Kentucky was never going to pull an epic upset at No. 1 Alabama on Saturday night. No, the realistic goal for the Wildcats was to put up a fight for as long as they could, get out of that game with something to feel good about and come home healthy heading into a critical collision with Vanderbilt next week.
To that end, Kentucky’s 34-6 loss in Tuscaloosa was a success. Everyone boarded the plane with head still firmly attached to neck and, perhaps more importantly, coach Mark Stoops’ defense showed more signs of progress, however small.
“I felt like we did some better things in this game,” Stoops told reporters at Alabama, “and the bad thing is we’re still capable of so much more, and that’s what aggravates you. (But) I definitely think we grew.”
Consider: The still-unbeaten Crimson Tide produced a turnover on downs, a fumble, a field goal and a three-and-out in their first four offensive possessions. They gained just 89 yards on 27 snaps (3.3 yards per play) to open the game. By halftime, Alabama’s offense had produced only 10 points.
Eventually, the side with far more talent and considerably more depth dropped the hammer. Still, a Kentucky defense that allowed an average of 50.3 points and a minimum of 500 yards in its first three games gave up a season-low 34 points and not-terrible 488 yards to the defending national champion Crimson Tide, which came in averaging 46.5 points.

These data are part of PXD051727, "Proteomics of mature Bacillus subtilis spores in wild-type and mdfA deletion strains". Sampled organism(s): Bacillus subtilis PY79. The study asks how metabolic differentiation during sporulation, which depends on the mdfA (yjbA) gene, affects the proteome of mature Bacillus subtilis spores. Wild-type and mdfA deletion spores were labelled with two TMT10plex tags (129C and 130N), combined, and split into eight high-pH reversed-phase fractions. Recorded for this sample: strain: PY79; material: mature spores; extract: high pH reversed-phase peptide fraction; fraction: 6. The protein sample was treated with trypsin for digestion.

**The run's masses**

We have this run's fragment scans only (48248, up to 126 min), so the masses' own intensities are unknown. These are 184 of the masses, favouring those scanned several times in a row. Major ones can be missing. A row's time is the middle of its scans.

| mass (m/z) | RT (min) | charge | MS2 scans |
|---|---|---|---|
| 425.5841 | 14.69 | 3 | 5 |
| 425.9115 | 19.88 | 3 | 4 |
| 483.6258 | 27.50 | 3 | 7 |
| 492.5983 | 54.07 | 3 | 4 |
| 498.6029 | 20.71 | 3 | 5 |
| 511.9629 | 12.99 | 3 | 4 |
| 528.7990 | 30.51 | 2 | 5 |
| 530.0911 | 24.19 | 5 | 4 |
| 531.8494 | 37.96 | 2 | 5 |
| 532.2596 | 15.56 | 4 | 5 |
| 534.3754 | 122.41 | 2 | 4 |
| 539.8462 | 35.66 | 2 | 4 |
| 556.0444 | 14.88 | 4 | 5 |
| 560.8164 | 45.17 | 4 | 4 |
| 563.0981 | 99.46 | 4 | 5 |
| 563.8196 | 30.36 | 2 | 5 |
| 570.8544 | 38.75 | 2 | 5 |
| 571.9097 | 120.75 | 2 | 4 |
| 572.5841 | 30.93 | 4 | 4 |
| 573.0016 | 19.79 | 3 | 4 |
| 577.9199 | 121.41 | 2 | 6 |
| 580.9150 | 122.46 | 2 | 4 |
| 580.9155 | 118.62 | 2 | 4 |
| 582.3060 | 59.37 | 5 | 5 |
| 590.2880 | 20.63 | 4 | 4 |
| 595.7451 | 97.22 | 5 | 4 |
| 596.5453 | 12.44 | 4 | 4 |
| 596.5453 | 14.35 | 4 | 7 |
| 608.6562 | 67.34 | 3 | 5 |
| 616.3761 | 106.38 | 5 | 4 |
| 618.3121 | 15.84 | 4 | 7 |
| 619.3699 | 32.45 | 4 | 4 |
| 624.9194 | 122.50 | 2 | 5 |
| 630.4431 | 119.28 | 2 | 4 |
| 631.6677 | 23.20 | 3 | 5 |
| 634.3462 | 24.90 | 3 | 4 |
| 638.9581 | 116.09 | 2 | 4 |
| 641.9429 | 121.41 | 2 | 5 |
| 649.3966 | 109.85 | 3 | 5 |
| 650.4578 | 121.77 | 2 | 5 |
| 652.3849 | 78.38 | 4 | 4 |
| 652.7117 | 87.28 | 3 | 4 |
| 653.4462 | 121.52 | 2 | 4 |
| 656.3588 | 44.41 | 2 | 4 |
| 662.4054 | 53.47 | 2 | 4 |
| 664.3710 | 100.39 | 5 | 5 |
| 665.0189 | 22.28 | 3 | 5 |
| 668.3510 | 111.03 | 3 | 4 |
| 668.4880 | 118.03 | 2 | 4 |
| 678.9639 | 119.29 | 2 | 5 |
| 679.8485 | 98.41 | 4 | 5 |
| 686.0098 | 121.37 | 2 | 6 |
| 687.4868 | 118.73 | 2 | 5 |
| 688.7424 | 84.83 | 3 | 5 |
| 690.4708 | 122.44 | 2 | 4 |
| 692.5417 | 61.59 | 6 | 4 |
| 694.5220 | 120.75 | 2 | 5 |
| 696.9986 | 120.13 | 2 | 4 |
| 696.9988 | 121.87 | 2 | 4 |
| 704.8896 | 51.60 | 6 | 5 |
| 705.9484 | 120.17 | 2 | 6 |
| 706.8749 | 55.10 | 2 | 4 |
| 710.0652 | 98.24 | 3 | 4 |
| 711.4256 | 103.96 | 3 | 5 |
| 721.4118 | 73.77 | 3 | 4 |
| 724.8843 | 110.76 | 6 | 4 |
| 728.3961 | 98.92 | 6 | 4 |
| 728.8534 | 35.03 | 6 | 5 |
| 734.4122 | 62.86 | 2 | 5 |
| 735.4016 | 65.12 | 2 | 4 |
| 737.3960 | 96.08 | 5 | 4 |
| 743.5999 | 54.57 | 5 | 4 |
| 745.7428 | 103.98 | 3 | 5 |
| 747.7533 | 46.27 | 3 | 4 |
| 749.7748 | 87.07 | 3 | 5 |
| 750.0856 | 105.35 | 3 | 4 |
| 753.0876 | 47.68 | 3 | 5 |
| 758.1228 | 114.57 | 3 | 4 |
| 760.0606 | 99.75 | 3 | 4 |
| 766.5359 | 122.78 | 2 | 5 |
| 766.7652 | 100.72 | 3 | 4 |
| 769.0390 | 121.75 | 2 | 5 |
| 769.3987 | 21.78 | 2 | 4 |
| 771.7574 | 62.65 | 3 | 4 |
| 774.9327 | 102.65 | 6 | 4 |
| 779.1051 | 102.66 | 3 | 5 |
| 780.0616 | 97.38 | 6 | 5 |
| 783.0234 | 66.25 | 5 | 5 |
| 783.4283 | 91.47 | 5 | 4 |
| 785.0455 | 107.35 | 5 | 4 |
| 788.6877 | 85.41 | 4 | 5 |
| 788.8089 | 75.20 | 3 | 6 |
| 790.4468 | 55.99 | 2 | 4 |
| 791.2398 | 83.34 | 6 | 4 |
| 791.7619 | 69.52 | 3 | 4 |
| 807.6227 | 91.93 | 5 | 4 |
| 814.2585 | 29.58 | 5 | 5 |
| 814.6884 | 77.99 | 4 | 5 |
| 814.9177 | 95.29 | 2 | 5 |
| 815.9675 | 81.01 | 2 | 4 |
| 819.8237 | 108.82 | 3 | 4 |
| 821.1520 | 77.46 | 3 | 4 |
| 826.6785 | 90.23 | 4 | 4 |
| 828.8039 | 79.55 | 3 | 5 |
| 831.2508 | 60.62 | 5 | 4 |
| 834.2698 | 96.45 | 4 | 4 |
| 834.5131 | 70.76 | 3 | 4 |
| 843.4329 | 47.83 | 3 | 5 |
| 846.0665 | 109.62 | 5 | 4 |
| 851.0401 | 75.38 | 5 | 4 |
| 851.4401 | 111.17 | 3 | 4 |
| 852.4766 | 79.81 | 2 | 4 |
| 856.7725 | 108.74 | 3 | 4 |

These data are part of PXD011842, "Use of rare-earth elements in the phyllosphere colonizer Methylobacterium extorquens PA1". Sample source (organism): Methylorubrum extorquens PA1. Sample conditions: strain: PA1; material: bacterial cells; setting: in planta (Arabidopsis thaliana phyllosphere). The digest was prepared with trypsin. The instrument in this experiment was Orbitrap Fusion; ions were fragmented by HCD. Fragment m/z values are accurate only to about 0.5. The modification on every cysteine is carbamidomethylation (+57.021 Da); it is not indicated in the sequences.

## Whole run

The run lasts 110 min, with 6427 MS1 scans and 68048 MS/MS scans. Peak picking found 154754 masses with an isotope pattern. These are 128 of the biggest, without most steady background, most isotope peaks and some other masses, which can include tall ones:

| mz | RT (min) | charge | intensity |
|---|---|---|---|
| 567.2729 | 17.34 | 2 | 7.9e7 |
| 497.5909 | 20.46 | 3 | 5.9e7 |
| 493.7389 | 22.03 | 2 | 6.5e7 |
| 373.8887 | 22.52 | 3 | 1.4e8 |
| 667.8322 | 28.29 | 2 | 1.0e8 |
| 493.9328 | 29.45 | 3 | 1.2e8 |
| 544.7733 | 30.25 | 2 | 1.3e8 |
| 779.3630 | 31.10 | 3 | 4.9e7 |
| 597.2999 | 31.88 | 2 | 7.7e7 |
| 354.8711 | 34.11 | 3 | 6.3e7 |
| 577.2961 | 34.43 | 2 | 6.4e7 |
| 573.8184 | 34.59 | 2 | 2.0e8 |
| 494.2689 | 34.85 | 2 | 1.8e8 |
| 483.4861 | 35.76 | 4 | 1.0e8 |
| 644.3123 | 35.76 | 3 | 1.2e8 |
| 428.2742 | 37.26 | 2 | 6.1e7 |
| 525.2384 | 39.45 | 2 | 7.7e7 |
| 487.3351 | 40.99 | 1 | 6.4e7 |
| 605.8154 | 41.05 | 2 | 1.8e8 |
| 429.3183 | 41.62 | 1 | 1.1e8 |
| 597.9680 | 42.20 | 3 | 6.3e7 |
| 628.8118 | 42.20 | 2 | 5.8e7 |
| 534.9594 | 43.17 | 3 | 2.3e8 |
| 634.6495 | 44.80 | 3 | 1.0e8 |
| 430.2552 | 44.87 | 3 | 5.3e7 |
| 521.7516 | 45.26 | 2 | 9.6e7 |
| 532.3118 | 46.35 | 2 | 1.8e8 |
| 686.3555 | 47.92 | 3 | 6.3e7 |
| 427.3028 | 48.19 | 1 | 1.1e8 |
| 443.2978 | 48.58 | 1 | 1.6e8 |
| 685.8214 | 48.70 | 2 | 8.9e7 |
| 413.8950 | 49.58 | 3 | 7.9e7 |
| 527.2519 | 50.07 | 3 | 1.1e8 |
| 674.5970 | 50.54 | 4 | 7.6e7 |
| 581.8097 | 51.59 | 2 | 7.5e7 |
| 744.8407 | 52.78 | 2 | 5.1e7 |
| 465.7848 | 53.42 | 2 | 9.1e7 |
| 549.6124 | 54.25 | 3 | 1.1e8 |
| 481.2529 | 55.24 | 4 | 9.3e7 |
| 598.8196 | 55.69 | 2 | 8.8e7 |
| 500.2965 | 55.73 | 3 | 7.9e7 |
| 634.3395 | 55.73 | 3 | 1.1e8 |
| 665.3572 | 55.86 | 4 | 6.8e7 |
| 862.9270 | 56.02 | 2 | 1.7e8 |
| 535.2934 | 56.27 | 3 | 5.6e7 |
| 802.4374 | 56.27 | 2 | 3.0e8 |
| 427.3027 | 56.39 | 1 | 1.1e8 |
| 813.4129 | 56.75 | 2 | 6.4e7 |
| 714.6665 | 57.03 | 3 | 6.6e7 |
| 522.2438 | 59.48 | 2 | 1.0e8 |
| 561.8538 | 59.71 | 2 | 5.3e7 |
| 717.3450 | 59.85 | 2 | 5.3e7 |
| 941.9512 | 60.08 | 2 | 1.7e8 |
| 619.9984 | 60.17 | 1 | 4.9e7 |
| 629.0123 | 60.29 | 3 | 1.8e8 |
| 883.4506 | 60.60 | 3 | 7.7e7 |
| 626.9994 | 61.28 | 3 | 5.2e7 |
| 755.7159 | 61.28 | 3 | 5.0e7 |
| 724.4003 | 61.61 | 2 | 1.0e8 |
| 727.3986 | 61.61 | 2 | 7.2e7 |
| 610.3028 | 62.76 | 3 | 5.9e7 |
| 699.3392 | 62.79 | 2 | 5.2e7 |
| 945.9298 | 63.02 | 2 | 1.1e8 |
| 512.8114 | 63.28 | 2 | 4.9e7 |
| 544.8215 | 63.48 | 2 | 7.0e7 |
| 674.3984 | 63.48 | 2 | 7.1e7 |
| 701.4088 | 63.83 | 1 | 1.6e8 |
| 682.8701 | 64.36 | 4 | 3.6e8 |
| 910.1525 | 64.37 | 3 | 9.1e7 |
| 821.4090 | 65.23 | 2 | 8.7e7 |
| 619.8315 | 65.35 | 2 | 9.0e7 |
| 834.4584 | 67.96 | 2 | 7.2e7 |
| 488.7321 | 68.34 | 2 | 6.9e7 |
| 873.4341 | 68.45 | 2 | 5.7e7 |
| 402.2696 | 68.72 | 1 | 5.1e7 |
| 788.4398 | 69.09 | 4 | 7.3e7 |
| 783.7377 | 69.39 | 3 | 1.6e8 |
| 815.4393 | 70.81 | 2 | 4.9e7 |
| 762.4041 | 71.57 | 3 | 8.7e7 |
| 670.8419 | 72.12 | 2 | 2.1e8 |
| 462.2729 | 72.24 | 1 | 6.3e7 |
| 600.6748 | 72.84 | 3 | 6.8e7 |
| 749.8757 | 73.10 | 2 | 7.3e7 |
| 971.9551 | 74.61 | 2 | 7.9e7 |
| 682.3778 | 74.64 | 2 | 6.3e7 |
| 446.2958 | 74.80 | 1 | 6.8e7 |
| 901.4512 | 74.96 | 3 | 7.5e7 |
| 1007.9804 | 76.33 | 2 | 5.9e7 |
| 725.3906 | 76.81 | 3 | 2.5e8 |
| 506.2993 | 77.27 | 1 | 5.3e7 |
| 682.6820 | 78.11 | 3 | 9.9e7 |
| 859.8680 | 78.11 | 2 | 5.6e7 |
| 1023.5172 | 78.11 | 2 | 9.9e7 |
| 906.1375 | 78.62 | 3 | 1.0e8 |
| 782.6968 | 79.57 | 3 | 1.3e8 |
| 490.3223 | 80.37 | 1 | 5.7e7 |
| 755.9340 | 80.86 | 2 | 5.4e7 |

Who’d have predicted that? Certainly not the overwhelming majority of gamblers who bet on Bama to cover a 35½-point spread.
Few would’ve guessed the Cats could hold the Tide – who rushed for 242 yards against Southern California and 334 against Ole Miss – to 173 yards on the ground. Hardly domination, and it came with leading rusher Damien Harris limited to 2 carries because of injury, but better than expected.
Kentucky had allowed an average of 243 rushing yards in its first three games, then shut down South Carolina (91 yards) in last week’s win. That was Stoops’ second game taking a more active role in the defense, and the Wildcats continued to show growth in his third.
For the second straight game, there was a legitimate pass rush: 4 tackles for loss, 2 sacks, 5 quarterback hurries. For the second straight game, Kentucky contained a mobile QB, previously its Kryptonite.
Jalen Hurts came in averaging 62.8 rushing yards per game but managed just 25 on 9 carries (2.8 per) against the Cats. South Carolina’s Brandon McIlwain got 11 yards on 13 carries the week before.
Nobody likes moral victories, but the fact is Kentucky (2-3, 1-2 SEC) needed one on defense. Fans needed to see progress and the team needed a reason to hope that it can come home now and beat the offensively challenged Commodores and get back to .500, back on track to chase its first bowl berth since 2010.
“We’ve been talking about improvement and growing as a team,” Stoops said. “I think we did that in certain phases and maybe took a step back in others, but we’ll keep on working.”